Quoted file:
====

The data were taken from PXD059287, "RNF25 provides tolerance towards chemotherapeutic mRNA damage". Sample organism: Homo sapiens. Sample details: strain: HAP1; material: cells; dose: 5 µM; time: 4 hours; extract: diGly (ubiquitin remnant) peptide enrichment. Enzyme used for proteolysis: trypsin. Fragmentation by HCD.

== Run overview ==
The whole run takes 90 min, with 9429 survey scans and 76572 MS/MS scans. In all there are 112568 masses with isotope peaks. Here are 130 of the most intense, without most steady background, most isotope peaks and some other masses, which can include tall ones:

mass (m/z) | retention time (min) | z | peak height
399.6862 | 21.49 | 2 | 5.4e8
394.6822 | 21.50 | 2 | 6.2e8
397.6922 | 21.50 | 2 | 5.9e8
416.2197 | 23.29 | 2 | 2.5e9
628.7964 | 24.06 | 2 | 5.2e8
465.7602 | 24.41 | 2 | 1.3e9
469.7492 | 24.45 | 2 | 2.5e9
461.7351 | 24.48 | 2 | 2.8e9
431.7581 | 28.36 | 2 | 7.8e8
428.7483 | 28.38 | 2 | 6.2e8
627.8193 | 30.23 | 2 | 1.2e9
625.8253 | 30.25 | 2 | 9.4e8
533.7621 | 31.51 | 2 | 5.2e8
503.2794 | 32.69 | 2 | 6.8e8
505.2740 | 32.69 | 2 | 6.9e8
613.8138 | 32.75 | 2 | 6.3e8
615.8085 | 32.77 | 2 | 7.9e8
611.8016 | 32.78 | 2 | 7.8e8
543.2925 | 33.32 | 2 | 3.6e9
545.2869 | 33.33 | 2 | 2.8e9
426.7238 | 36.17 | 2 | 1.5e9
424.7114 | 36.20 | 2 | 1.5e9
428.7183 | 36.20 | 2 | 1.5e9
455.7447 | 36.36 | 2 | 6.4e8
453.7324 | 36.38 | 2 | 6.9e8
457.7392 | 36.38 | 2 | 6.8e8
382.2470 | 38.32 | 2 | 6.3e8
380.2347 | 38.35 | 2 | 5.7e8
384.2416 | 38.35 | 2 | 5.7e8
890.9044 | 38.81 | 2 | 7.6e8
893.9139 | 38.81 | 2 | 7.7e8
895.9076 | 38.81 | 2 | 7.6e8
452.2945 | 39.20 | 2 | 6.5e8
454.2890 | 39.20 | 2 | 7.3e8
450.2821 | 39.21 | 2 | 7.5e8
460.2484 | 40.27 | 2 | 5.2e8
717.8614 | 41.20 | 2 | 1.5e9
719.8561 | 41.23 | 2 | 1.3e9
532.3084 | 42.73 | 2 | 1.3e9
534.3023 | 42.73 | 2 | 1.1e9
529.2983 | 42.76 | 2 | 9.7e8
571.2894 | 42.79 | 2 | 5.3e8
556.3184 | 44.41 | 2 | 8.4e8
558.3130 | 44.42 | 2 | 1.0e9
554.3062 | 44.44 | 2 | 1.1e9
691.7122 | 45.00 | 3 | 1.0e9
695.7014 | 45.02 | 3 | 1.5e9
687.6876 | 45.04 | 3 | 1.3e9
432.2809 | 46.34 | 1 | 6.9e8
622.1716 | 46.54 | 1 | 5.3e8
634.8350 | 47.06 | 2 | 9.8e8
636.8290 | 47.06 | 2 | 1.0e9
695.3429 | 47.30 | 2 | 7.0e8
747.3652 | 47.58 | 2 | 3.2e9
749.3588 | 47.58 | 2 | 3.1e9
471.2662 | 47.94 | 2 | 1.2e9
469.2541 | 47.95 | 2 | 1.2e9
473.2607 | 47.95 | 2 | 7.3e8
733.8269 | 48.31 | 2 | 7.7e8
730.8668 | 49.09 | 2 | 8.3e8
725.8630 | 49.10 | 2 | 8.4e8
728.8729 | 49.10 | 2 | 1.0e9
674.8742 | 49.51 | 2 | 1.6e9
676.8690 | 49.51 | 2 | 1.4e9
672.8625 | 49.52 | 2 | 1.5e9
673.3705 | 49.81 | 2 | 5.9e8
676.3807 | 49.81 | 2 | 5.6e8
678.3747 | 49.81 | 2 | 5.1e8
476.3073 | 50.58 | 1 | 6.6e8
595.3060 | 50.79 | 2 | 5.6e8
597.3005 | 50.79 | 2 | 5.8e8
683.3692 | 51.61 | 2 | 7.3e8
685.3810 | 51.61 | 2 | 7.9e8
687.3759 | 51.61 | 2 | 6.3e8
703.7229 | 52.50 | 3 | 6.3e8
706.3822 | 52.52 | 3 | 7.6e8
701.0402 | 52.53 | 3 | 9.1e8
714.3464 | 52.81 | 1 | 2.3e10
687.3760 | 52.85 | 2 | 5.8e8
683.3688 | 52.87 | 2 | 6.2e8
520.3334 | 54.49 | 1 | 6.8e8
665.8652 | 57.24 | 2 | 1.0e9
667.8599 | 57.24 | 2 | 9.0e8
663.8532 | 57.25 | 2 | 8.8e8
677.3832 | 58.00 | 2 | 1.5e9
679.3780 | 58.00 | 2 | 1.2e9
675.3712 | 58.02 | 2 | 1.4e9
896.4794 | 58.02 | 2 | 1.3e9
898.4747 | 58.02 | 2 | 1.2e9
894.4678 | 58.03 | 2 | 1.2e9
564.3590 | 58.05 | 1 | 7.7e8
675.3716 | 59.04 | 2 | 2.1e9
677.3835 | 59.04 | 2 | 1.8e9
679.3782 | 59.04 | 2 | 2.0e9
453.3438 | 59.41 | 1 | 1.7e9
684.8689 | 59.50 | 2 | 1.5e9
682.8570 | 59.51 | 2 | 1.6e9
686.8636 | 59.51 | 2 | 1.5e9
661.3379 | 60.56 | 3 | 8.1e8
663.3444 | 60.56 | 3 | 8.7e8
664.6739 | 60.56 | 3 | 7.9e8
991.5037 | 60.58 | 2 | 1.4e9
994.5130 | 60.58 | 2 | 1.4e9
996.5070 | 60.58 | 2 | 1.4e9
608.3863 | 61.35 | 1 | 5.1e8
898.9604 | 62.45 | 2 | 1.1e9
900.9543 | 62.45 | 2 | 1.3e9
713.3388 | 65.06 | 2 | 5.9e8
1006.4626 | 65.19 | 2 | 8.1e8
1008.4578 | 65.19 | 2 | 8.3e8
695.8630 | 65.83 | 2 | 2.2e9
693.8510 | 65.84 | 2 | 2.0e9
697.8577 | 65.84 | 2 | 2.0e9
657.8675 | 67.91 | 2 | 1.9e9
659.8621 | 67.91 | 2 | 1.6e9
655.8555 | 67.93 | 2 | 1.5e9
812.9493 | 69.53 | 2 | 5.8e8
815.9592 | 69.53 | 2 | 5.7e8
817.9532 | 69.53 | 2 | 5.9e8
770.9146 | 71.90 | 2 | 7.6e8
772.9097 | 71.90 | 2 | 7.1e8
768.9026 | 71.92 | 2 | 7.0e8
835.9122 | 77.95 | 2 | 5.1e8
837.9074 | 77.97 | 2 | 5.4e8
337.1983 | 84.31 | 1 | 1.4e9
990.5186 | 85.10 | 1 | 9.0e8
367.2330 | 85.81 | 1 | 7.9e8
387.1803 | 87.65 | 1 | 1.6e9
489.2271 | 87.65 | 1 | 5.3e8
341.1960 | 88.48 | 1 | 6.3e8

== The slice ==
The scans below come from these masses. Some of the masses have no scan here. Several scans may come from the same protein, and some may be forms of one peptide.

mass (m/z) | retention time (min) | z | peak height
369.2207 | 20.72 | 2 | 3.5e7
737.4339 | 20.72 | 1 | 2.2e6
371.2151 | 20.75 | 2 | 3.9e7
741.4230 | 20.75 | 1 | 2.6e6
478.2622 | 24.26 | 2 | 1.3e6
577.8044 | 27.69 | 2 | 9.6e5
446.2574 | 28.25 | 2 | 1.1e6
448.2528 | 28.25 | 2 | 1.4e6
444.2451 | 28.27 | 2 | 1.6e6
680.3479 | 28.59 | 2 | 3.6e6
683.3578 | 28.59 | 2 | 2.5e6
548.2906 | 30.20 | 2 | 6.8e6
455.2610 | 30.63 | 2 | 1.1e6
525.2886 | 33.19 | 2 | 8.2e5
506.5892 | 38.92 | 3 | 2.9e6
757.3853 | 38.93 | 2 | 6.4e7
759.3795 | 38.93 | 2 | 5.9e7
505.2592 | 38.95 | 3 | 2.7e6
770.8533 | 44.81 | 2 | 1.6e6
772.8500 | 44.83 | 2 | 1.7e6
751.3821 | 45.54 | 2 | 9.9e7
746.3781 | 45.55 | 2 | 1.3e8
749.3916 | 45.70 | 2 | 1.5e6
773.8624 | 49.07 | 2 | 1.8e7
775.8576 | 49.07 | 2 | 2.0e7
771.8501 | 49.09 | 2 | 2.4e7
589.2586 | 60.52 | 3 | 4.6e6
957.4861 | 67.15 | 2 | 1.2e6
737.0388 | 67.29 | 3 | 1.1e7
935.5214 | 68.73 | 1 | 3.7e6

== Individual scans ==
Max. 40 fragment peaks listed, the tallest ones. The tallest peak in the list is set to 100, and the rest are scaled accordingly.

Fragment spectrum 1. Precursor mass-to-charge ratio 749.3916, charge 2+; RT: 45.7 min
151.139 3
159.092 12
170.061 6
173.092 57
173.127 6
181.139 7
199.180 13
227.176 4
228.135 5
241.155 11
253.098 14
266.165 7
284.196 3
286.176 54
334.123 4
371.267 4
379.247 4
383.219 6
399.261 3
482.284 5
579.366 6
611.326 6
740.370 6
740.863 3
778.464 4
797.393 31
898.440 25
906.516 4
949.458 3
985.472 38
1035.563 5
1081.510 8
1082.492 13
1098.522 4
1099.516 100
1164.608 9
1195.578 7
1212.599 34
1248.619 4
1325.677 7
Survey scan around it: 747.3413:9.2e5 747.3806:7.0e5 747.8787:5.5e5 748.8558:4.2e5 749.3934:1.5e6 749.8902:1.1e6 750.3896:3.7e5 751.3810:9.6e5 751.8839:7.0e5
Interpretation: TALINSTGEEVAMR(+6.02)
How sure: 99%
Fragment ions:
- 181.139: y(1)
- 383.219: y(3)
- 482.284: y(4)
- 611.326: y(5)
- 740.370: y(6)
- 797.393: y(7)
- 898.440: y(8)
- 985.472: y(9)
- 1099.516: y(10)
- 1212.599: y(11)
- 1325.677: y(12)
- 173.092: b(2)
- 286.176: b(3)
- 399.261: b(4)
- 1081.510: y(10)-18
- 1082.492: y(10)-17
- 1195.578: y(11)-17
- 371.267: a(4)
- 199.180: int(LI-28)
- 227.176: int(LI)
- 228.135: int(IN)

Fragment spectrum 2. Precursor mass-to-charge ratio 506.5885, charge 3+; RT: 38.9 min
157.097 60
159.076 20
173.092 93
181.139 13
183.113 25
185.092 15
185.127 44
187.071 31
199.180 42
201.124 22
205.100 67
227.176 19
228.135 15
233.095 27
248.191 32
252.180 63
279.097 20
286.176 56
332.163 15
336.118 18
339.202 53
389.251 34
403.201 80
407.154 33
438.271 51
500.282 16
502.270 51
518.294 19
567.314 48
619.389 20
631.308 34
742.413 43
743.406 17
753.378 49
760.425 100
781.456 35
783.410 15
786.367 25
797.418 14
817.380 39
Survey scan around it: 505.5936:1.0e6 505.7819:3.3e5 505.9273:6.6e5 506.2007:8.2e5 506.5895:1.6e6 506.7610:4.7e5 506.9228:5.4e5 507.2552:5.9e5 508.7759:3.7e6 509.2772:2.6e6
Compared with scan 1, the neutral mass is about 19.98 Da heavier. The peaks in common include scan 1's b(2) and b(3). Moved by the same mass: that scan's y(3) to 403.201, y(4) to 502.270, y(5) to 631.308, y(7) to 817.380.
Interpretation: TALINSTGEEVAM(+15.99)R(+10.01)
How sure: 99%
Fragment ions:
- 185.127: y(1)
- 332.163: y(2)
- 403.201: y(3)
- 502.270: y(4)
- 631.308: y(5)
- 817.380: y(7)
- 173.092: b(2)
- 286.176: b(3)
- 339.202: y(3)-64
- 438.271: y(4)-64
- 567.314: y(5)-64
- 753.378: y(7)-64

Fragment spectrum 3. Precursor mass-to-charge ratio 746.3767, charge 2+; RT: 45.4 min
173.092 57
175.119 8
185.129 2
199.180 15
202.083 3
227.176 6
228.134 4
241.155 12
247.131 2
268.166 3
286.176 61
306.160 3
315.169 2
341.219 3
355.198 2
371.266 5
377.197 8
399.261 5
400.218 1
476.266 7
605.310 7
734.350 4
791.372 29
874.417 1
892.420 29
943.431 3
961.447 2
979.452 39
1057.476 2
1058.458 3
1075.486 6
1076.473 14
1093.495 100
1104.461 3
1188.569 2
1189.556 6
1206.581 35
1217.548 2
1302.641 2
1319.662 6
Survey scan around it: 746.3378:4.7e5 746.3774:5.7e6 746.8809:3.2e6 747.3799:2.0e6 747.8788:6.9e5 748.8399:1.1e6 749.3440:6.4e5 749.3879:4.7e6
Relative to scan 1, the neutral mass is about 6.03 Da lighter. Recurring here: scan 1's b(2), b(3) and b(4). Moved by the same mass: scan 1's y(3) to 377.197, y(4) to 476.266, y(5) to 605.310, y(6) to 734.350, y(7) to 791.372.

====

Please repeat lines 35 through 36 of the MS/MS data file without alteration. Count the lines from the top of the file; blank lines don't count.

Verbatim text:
893.9139 | 38.81 | 2 | 7.7e8
895.9076 | 38.81 | 2 | 7.6e8